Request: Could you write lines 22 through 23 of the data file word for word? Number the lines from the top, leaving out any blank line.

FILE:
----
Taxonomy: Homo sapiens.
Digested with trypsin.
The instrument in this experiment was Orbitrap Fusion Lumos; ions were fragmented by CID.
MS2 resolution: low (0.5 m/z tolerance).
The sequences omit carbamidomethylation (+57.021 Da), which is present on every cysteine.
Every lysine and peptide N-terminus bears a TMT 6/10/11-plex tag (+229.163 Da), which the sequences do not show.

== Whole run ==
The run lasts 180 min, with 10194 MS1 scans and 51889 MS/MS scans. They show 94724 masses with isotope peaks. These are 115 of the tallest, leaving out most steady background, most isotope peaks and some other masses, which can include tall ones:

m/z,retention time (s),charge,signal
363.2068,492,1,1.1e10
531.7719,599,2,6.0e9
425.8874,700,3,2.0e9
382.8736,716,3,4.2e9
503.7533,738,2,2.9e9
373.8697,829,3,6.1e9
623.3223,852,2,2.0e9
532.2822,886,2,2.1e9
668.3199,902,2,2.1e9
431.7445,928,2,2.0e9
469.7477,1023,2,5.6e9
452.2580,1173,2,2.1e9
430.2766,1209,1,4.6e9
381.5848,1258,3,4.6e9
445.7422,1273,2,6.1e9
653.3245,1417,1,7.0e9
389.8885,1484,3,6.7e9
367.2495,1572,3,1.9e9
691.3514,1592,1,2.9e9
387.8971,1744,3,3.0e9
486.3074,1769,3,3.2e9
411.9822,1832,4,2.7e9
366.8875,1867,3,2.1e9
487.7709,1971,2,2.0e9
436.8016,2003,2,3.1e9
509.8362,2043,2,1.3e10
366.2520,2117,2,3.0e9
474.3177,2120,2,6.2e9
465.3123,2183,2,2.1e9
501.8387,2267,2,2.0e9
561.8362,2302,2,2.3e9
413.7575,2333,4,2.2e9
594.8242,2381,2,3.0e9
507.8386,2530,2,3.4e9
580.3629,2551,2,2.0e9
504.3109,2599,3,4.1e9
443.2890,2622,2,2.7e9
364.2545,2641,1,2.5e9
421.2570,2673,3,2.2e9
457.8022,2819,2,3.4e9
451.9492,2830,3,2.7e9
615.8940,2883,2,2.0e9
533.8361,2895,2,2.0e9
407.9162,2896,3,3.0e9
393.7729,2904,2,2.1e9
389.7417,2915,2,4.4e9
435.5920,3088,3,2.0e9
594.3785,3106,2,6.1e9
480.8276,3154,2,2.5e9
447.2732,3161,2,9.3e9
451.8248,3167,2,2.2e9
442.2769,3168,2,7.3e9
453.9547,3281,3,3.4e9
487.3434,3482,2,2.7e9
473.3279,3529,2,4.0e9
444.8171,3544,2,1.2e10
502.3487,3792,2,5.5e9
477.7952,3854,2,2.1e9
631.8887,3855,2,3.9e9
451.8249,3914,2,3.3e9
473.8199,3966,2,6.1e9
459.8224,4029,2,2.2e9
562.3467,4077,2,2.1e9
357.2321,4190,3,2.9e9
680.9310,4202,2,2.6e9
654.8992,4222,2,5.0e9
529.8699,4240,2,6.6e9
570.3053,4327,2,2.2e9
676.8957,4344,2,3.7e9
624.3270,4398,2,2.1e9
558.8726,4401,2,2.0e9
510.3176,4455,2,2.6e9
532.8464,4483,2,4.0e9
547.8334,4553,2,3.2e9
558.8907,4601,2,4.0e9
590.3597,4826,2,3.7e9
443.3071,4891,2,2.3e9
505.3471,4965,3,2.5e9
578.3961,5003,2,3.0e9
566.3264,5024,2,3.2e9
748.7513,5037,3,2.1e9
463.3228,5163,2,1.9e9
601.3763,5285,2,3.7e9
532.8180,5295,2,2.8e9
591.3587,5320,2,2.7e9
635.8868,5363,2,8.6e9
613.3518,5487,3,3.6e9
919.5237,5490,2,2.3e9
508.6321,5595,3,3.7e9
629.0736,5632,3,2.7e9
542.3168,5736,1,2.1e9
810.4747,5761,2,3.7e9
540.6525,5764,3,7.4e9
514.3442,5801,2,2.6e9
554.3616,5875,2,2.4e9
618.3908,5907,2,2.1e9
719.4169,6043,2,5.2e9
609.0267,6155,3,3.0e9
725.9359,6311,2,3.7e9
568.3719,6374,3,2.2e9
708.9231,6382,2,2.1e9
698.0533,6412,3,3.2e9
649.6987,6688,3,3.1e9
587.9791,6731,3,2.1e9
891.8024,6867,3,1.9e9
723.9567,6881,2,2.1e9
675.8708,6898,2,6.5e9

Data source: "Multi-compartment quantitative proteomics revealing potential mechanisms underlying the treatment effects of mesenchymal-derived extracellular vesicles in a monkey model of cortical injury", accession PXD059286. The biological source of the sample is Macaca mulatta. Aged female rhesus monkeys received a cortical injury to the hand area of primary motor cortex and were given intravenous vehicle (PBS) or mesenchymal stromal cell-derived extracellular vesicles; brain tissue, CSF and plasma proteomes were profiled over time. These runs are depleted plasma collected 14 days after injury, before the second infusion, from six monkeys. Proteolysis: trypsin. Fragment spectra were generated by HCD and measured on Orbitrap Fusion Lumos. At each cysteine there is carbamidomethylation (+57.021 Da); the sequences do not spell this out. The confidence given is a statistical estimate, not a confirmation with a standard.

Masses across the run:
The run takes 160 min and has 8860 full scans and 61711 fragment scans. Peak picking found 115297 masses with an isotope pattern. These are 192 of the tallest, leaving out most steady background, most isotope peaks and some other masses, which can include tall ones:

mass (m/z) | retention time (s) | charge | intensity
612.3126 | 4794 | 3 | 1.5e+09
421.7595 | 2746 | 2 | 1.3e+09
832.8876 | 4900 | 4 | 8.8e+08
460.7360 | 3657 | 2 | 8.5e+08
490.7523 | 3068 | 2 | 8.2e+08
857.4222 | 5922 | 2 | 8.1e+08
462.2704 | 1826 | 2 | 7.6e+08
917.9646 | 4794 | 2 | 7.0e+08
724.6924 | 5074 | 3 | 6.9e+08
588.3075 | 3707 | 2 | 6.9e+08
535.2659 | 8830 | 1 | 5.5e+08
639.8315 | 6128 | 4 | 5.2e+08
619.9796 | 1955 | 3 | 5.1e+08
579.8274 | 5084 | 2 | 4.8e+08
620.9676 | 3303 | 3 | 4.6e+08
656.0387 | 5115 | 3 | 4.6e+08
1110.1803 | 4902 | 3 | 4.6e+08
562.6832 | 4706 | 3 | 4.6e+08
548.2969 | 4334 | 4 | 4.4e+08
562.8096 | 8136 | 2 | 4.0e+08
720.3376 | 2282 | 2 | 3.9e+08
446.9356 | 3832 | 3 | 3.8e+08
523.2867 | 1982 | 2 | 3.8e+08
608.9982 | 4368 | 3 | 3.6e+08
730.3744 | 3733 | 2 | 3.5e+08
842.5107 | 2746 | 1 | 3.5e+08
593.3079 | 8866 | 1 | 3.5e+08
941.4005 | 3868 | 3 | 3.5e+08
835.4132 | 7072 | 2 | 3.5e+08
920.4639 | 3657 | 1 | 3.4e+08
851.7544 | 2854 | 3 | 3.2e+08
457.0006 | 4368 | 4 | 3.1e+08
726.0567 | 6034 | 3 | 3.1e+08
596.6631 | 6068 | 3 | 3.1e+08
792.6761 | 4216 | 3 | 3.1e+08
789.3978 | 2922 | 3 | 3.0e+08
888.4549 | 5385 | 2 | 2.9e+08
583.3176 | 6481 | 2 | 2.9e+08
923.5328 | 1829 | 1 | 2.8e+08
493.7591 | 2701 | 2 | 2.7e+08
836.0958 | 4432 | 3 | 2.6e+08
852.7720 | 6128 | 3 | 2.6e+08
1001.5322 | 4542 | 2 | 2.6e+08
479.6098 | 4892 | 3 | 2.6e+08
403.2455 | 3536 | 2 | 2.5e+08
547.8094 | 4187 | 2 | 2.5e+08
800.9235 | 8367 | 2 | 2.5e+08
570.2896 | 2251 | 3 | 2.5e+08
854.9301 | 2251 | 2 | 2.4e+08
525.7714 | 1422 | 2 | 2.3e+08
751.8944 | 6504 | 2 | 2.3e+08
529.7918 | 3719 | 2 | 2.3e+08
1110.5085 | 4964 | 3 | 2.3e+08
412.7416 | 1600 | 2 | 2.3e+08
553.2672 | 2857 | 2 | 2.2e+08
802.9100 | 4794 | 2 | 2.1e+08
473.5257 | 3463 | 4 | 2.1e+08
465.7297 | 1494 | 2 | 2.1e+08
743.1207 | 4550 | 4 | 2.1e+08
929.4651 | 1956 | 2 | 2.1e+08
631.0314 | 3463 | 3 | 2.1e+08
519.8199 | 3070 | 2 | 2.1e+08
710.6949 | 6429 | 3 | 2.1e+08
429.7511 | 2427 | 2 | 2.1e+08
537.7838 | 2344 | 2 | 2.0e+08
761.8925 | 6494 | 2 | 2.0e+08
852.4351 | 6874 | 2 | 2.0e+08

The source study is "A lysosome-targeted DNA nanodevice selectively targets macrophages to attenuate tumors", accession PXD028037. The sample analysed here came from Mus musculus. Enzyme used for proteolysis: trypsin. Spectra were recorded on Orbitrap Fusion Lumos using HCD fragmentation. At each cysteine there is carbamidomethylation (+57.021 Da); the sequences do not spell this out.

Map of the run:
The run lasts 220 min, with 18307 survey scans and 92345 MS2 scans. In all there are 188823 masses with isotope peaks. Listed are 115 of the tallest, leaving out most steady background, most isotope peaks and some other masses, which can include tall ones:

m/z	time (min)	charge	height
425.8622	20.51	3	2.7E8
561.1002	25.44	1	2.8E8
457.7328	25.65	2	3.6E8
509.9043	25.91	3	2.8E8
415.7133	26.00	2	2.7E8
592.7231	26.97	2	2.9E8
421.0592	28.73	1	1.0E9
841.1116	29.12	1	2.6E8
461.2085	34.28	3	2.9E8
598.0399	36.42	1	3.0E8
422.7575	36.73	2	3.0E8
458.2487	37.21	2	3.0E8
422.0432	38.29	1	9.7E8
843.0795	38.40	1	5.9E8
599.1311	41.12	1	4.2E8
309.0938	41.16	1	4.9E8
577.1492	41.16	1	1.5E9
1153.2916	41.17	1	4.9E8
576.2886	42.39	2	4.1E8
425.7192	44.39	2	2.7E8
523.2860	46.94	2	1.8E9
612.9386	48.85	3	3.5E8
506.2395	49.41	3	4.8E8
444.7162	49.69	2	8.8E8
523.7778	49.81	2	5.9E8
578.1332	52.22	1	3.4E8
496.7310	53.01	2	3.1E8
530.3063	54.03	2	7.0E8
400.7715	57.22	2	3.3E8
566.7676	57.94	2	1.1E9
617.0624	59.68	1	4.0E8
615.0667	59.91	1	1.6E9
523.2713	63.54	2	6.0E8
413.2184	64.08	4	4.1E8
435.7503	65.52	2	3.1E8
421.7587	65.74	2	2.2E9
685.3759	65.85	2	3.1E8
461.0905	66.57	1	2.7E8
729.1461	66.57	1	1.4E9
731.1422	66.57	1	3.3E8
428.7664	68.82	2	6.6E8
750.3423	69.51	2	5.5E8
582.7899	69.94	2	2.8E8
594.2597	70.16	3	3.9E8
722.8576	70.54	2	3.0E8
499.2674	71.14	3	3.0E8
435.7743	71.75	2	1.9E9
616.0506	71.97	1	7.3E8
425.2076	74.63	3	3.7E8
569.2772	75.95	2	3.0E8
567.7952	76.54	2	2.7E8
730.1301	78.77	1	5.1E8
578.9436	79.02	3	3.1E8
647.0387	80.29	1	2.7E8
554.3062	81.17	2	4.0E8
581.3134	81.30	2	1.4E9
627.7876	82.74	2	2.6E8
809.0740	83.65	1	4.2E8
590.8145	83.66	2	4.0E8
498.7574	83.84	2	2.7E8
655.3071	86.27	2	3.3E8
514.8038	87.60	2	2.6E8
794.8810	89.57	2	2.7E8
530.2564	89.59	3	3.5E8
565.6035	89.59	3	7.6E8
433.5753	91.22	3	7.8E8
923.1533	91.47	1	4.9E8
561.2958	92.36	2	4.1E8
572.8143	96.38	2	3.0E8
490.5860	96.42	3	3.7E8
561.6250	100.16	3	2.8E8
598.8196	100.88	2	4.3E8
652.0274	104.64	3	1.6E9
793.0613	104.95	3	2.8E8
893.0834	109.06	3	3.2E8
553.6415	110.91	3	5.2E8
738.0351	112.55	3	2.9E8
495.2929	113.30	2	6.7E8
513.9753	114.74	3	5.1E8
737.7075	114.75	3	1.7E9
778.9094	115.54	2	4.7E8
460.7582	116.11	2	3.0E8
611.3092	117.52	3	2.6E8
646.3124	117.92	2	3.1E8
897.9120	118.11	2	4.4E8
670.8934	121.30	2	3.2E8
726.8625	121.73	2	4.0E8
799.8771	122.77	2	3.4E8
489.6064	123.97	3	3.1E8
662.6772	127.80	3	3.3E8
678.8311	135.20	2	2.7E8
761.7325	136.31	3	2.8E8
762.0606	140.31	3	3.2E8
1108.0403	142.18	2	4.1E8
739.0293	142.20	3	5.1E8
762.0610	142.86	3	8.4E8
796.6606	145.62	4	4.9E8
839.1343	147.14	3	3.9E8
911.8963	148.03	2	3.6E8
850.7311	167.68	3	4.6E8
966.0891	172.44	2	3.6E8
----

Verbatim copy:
430.2766,1209,1,4.6e9
381.5848,1258,3,4.6e9